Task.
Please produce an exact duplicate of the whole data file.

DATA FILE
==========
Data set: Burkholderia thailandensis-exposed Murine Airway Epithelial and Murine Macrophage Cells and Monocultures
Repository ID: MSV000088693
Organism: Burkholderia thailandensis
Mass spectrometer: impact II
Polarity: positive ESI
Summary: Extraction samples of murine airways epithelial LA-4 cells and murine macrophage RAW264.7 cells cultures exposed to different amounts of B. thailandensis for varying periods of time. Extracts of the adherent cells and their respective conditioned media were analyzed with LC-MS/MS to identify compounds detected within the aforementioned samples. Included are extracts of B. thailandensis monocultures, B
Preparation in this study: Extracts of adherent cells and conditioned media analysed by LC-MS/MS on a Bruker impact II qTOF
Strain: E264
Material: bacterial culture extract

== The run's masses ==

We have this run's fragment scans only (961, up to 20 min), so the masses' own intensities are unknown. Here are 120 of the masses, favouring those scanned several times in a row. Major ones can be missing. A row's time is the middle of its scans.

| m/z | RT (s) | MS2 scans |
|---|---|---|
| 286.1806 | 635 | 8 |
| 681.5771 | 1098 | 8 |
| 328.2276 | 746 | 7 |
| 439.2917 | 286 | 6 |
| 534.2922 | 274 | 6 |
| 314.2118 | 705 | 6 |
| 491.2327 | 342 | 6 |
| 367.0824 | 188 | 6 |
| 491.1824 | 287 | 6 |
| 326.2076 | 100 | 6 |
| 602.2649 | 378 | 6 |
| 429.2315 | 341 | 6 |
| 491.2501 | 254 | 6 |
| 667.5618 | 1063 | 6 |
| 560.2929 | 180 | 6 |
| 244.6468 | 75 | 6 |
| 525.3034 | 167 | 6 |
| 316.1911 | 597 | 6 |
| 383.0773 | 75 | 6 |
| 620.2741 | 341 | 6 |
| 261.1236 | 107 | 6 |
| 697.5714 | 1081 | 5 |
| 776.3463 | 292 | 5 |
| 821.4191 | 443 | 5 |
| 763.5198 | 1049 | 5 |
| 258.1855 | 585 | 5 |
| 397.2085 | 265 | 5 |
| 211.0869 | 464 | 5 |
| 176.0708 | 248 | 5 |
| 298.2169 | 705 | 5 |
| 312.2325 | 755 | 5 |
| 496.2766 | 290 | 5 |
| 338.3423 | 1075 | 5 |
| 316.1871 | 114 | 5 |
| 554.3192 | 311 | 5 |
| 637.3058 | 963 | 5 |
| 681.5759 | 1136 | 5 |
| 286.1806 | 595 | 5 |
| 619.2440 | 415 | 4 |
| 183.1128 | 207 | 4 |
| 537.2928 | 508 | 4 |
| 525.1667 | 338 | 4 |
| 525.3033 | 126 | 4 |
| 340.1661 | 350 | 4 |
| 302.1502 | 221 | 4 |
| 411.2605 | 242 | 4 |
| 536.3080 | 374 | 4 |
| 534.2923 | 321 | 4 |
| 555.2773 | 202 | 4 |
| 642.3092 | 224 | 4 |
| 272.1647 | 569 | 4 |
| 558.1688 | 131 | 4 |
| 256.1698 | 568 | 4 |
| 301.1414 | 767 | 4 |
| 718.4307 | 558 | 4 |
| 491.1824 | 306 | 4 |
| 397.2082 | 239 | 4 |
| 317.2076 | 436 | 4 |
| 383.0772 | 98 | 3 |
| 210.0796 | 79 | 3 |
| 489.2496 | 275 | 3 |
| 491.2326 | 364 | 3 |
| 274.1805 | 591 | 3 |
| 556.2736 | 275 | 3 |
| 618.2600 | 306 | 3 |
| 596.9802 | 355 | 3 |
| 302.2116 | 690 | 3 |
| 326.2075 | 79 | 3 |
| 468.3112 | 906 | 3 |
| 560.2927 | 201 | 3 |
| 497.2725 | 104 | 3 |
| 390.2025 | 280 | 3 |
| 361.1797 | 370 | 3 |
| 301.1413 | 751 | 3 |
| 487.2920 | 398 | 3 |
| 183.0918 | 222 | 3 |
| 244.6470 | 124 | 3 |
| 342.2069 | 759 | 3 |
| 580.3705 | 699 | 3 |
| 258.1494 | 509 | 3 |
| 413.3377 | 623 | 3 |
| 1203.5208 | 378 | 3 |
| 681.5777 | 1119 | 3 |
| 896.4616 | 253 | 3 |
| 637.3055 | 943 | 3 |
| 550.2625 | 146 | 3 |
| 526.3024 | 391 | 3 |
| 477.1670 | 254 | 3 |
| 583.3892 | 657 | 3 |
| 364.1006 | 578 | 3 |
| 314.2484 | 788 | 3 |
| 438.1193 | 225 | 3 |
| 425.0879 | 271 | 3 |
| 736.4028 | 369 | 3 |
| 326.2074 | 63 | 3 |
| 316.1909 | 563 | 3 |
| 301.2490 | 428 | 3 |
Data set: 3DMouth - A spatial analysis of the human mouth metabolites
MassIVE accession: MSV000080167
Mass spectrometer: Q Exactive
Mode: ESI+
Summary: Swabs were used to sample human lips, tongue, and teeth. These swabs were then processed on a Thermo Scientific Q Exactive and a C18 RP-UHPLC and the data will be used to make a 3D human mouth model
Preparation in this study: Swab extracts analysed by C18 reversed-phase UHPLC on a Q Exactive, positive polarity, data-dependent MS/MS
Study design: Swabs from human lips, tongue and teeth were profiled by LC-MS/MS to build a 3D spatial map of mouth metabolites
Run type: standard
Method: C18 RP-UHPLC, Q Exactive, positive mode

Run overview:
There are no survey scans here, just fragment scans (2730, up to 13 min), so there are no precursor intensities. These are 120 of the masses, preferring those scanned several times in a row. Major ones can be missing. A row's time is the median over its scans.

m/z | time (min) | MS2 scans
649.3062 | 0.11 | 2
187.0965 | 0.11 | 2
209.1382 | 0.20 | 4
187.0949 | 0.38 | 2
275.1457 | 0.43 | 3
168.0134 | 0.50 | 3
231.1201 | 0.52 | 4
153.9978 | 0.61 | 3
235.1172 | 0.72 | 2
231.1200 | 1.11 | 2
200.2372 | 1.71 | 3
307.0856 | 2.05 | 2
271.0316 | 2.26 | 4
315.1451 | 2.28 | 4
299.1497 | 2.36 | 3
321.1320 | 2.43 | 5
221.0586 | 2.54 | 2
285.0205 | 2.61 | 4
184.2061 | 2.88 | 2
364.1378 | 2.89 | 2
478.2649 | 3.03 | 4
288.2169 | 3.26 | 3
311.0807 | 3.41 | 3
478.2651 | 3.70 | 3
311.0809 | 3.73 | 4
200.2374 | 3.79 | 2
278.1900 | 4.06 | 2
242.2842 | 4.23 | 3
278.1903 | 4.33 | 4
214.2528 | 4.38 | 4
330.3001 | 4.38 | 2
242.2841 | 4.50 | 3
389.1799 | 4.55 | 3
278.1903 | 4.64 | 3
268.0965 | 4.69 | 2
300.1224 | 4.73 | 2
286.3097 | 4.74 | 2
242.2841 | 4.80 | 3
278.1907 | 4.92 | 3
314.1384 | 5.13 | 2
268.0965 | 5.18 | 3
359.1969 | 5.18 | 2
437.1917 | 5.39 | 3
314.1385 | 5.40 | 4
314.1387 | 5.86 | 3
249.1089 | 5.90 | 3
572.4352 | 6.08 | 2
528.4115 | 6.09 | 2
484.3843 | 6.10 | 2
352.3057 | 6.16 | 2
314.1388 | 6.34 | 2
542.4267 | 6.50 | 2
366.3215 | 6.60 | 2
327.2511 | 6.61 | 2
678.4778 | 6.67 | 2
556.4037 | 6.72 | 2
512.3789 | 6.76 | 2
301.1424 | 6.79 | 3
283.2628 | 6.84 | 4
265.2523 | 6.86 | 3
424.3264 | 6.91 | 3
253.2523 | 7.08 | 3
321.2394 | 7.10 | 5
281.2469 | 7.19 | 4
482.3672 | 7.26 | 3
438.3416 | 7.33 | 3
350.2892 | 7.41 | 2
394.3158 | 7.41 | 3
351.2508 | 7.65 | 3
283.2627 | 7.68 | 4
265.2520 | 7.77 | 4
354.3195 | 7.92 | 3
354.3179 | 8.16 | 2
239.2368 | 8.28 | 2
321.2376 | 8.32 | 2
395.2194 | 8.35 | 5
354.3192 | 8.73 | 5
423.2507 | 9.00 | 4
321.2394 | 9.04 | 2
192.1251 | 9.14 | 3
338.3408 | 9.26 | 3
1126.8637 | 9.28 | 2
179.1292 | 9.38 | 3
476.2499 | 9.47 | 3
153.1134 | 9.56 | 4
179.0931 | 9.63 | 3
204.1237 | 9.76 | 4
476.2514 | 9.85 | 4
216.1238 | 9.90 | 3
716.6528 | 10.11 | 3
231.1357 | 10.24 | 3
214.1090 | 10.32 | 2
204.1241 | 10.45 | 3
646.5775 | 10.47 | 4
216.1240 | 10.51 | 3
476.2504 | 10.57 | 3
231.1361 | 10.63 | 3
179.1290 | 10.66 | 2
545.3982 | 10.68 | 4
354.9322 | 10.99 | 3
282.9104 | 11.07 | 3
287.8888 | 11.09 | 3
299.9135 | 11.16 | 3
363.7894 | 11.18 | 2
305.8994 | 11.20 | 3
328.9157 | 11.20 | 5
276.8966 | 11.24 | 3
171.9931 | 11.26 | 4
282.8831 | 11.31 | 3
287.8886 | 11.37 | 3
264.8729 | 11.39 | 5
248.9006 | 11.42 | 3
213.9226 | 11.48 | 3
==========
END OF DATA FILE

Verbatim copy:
Data set: Burkholderia thailandensis-exposed Murine Airway Epithelial and Murine Macrophage Cells and Monocultures
Repository ID: MSV000088693
Organism: Burkholderia thailandensis
Mass spectrometer: impact II
Polarity: positive ESI
Summary: Extraction samples of murine airways epithelial LA-4 cells and murine macrophage RAW264.7 cells cultures exposed to different amounts of B. thailandensis for varying periods of time. Extracts of the adherent cells and their respective conditioned media were analyzed with LC-MS/MS to identify compounds detected within the aforementioned samples. Included are extracts of B. thailandensis monocultures, B
Preparation in this study: Extracts of adherent cells and conditioned media analysed by LC-MS/MS on a Bruker impact II qTOF
Strain: E264
Material: bacterial culture extract

== The run's masses ==

We have this run's fragment scans only (961, up to 20 min), so the masses' own intensities are unknown. Here are 120 of the masses, favouring those scanned several times in a row. Major ones can be missing. A row's time is the middle of its scans.

| m/z | RT (s) | MS2 scans |
|---|---|---|
| 286.1806 | 635 | 8 |
| 681.5771 | 1098 | 8 |
| 328.2276 | 746 | 7 |
| 439.2917 | 286 | 6 |
| 534.2922 | 274 | 6 |
| 314.2118 | 705 | 6 |
| 491.2327 | 342 | 6 |
| 367.0824 | 188 | 6 |
| 491.1824 | 287 | 6 |
| 326.2076 | 100 | 6 |
| 602.2649 | 378 | 6 |
| 429.2315 | 341 | 6 |
| 491.2501 | 254 | 6 |
| 667.5618 | 1063 | 6 |
| 560.2929 | 180 | 6 |
| 244.6468 | 75 | 6 |
| 525.3034 | 167 | 6 |
| 316.1911 | 597 | 6 |
| 383.0773 | 75 | 6 |
| 620.2741 | 341 | 6 |
| 261.1236 | 107 | 6 |
| 697.5714 | 1081 | 5 |
| 776.3463 | 292 | 5 |
| 821.4191 | 443 | 5 |
| 763.5198 | 1049 | 5 |
| 258.1855 | 585 | 5 |
| 397.2085 | 265 | 5 |
| 211.0869 | 464 | 5 |
| 176.0708 | 248 | 5 |
| 298.2169 | 705 | 5 |
| 312.2325 | 755 | 5 |
| 496.2766 | 290 | 5 |
| 338.3423 | 1075 | 5 |
| 316.1871 | 114 | 5 |
| 554.3192 | 311 | 5 |
| 637.3058 | 963 | 5 |
| 681.5759 | 1136 | 5 |
| 286.1806 | 595 | 5 |
| 619.2440 | 415 | 4 |
| 183.1128 | 207 | 4 |
| 537.2928 | 508 | 4 |
| 525.1667 | 338 | 4 |
| 525.3033 | 126 | 4 |
| 340.1661 | 350 | 4 |
| 302.1502 | 221 | 4 |
| 411.2605 | 242 | 4 |
| 536.3080 | 374 | 4 |
| 534.2923 | 321 | 4 |
| 555.2773 | 202 | 4 |
| 642.3092 | 224 | 4 |
| 272.1647 | 569 | 4 |
| 558.1688 | 131 | 4 |
| 256.1698 | 568 | 4 |
| 301.1414 | 767 | 4 |
| 718.4307 | 558 | 4 |
| 491.1824 | 306 | 4 |
| 397.2082 | 239 | 4 |
| 317.2076 | 436 | 4 |
| 383.0772 | 98 | 3 |
| 210.0796 | 79 | 3 |
| 489.2496 | 275 | 3 |
| 491.2326 | 364 | 3 |
| 274.1805 | 591 | 3 |
| 556.2736 | 275 | 3 |
| 618.2600 | 306 | 3 |
| 596.9802 | 355 | 3 |
| 302.2116 | 690 | 3 |
| 326.2075 | 79 | 3 |
| 468.3112 | 906 | 3 |
| 560.2927 | 201 | 3 |
| 497.2725 | 104 | 3 |
| 390.2025 | 280 | 3 |
| 361.1797 | 370 | 3 |
| 301.1413 | 751 | 3 |
| 487.2920 | 398 | 3 |
| 183.0918 | 222 | 3 |
| 244.6470 | 124 | 3 |
| 342.2069 | 759 | 3 |
| 580.3705 | 699 | 3 |
| 258.1494 | 509 | 3 |
| 413.3377 | 623 | 3 |
| 1203.5208 | 378 | 3 |
| 681.5777 | 1119 | 3 |
| 896.4616 | 253 | 3 |
| 637.3055 | 943 | 3 |
| 550.2625 | 146 | 3 |
| 526.3024 | 391 | 3 |
| 477.1670 | 254 | 3 |
| 583.3892 | 657 | 3 |
| 364.1006 | 578 | 3 |
| 314.2484 | 788 | 3 |
| 438.1193 | 225 | 3 |
| 425.0879 | 271 | 3 |
| 736.4028 | 369 | 3 |
| 326.2074 | 63 | 3 |
| 316.1909 | 563 | 3 |
| 301.2490 | 428 | 3 |
Data set: 3DMouth - A spatial analysis of the human mouth metabolites
MassIVE accession: MSV000080167
Mass spectrometer: Q Exactive
Mode: ESI+
Summary: Swabs were used to sample human lips, tongue, and teeth. These swabs were then processed on a Thermo Scientific Q Exactive and a C18 RP-UHPLC and the data will be used to make a 3D human mouth model
Preparation in this study: Swab extracts analysed by C18 reversed-phase UHPLC on a Q Exactive, positive polarity, data-dependent MS/MS
Study design: Swabs from human lips, tongue and teeth were profiled by LC-MS/MS to build a 3D spatial map of mouth metabolites
Run type: standard
Method: C18 RP-UHPLC, Q Exactive, positive mode

Run overview:
There are no survey scans here, just fragment scans (2730, up to 13 min), so there are no precursor intensities. These are 120 of the masses, preferring those scanned several times in a row. Major ones can be missing. A row's time is the median over its scans.

m/z | time (min) | MS2 scans
649.3062 | 0.11 | 2
187.0965 | 0.11 | 2
209.1382 | 0.20 | 4
187.0949 | 0.38 | 2
275.1457 | 0.43 | 3
168.0134 | 0.50 | 3
231.1201 | 0.52 | 4
153.9978 | 0.61 | 3
235.1172 | 0.72 | 2
231.1200 | 1.11 | 2
200.2372 | 1.71 | 3
307.0856 | 2.05 | 2
271.0316 | 2.26 | 4
315.1451 | 2.28 | 4
299.1497 | 2.36 | 3
321.1320 | 2.43 | 5
221.0586 | 2.54 | 2
285.0205 | 2.61 | 4
184.2061 | 2.88 | 2
364.1378 | 2.89 | 2
478.2649 | 3.03 | 4
288.2169 | 3.26 | 3
311.0807 | 3.41 | 3
478.2651 | 3.70 | 3
311.0809 | 3.73 | 4
200.2374 | 3.79 | 2
278.1900 | 4.06 | 2
242.2842 | 4.23 | 3
278.1903 | 4.33 | 4
214.2528 | 4.38 | 4
330.3001 | 4.38 | 2
242.2841 | 4.50 | 3
389.1799 | 4.55 | 3
278.1903 | 4.64 | 3
268.0965 | 4.69 | 2
300.1224 | 4.73 | 2
286.3097 | 4.74 | 2
242.2841 | 4.80 | 3
278.1907 | 4.92 | 3
314.1384 | 5.13 | 2
268.0965 | 5.18 | 3
359.1969 | 5.18 | 2
437.1917 | 5.39 | 3
314.1385 | 5.40 | 4
314.1387 | 5.86 | 3
249.1089 | 5.90 | 3
572.4352 | 6.08 | 2
528.4115 | 6.09 | 2
484.3843 | 6.10 | 2
352.3057 | 6.16 | 2
314.1388 | 6.34 | 2
542.4267 | 6.50 | 2
366.3215 | 6.60 | 2
327.2511 | 6.61 | 2
678.4778 | 6.67 | 2
556.4037 | 6.72 | 2
512.3789 | 6.76 | 2
301.1424 | 6.79 | 3
283.2628 | 6.84 | 4
265.2523 | 6.86 | 3
424.3264 | 6.91 | 3
253.2523 | 7.08 | 3
321.2394 | 7.10 | 5
281.2469 | 7.19 | 4
482.3672 | 7.26 | 3
438.3416 | 7.33 | 3
350.2892 | 7.41 | 2
394.3158 | 7.41 | 3
351.2508 | 7.65 | 3
283.2627 | 7.68 | 4
265.2520 | 7.77 | 4
354.3195 | 7.92 | 3
354.3179 | 8.16 | 2
239.2368 | 8.28 | 2
321.2376 | 8.32 | 2
395.2194 | 8.35 | 5
354.3192 | 8.73 | 5
423.2507 | 9.00 | 4
321.2394 | 9.04 | 2
192.1251 | 9.14 | 3
338.3408 | 9.26 | 3
1126.8637 | 9.28 | 2
179.1292 | 9.38 | 3
476.2499 | 9.47 | 3
153.1134 | 9.56 | 4
179.0931 | 9.63 | 3
204.1237 | 9.76 | 4
476.2514 | 9.85 | 4
216.1238 | 9.90 | 3
716.6528 | 10.11 | 3
231.1357 | 10.24 | 3
214.1090 | 10.32 | 2
204.1241 | 10.45 | 3
646.5775 | 10.47 | 4
216.1240 | 10.51 | 3
476.2504 | 10.57 | 3
231.1361 | 10.63 | 3
179.1290 | 10.66 | 2
545.3982 | 10.68 | 4
354.9322 | 10.99 | 3
282.9104 | 11.07 | 3
287.8888 | 11.09 | 3
299.9135 | 11.16 | 3
363.7894 | 11.18 | 2
305.8994 | 11.20 | 3
328.9157 | 11.20 | 5
276.8966 | 11.24 | 3
171.9931 | 11.26 | 4
282.8831 | 11.31 | 3
287.8886 | 11.37 | 3
264.8729 | 11.39 | 5
248.9006 | 11.42 | 3
213.9226 | 11.48 | 3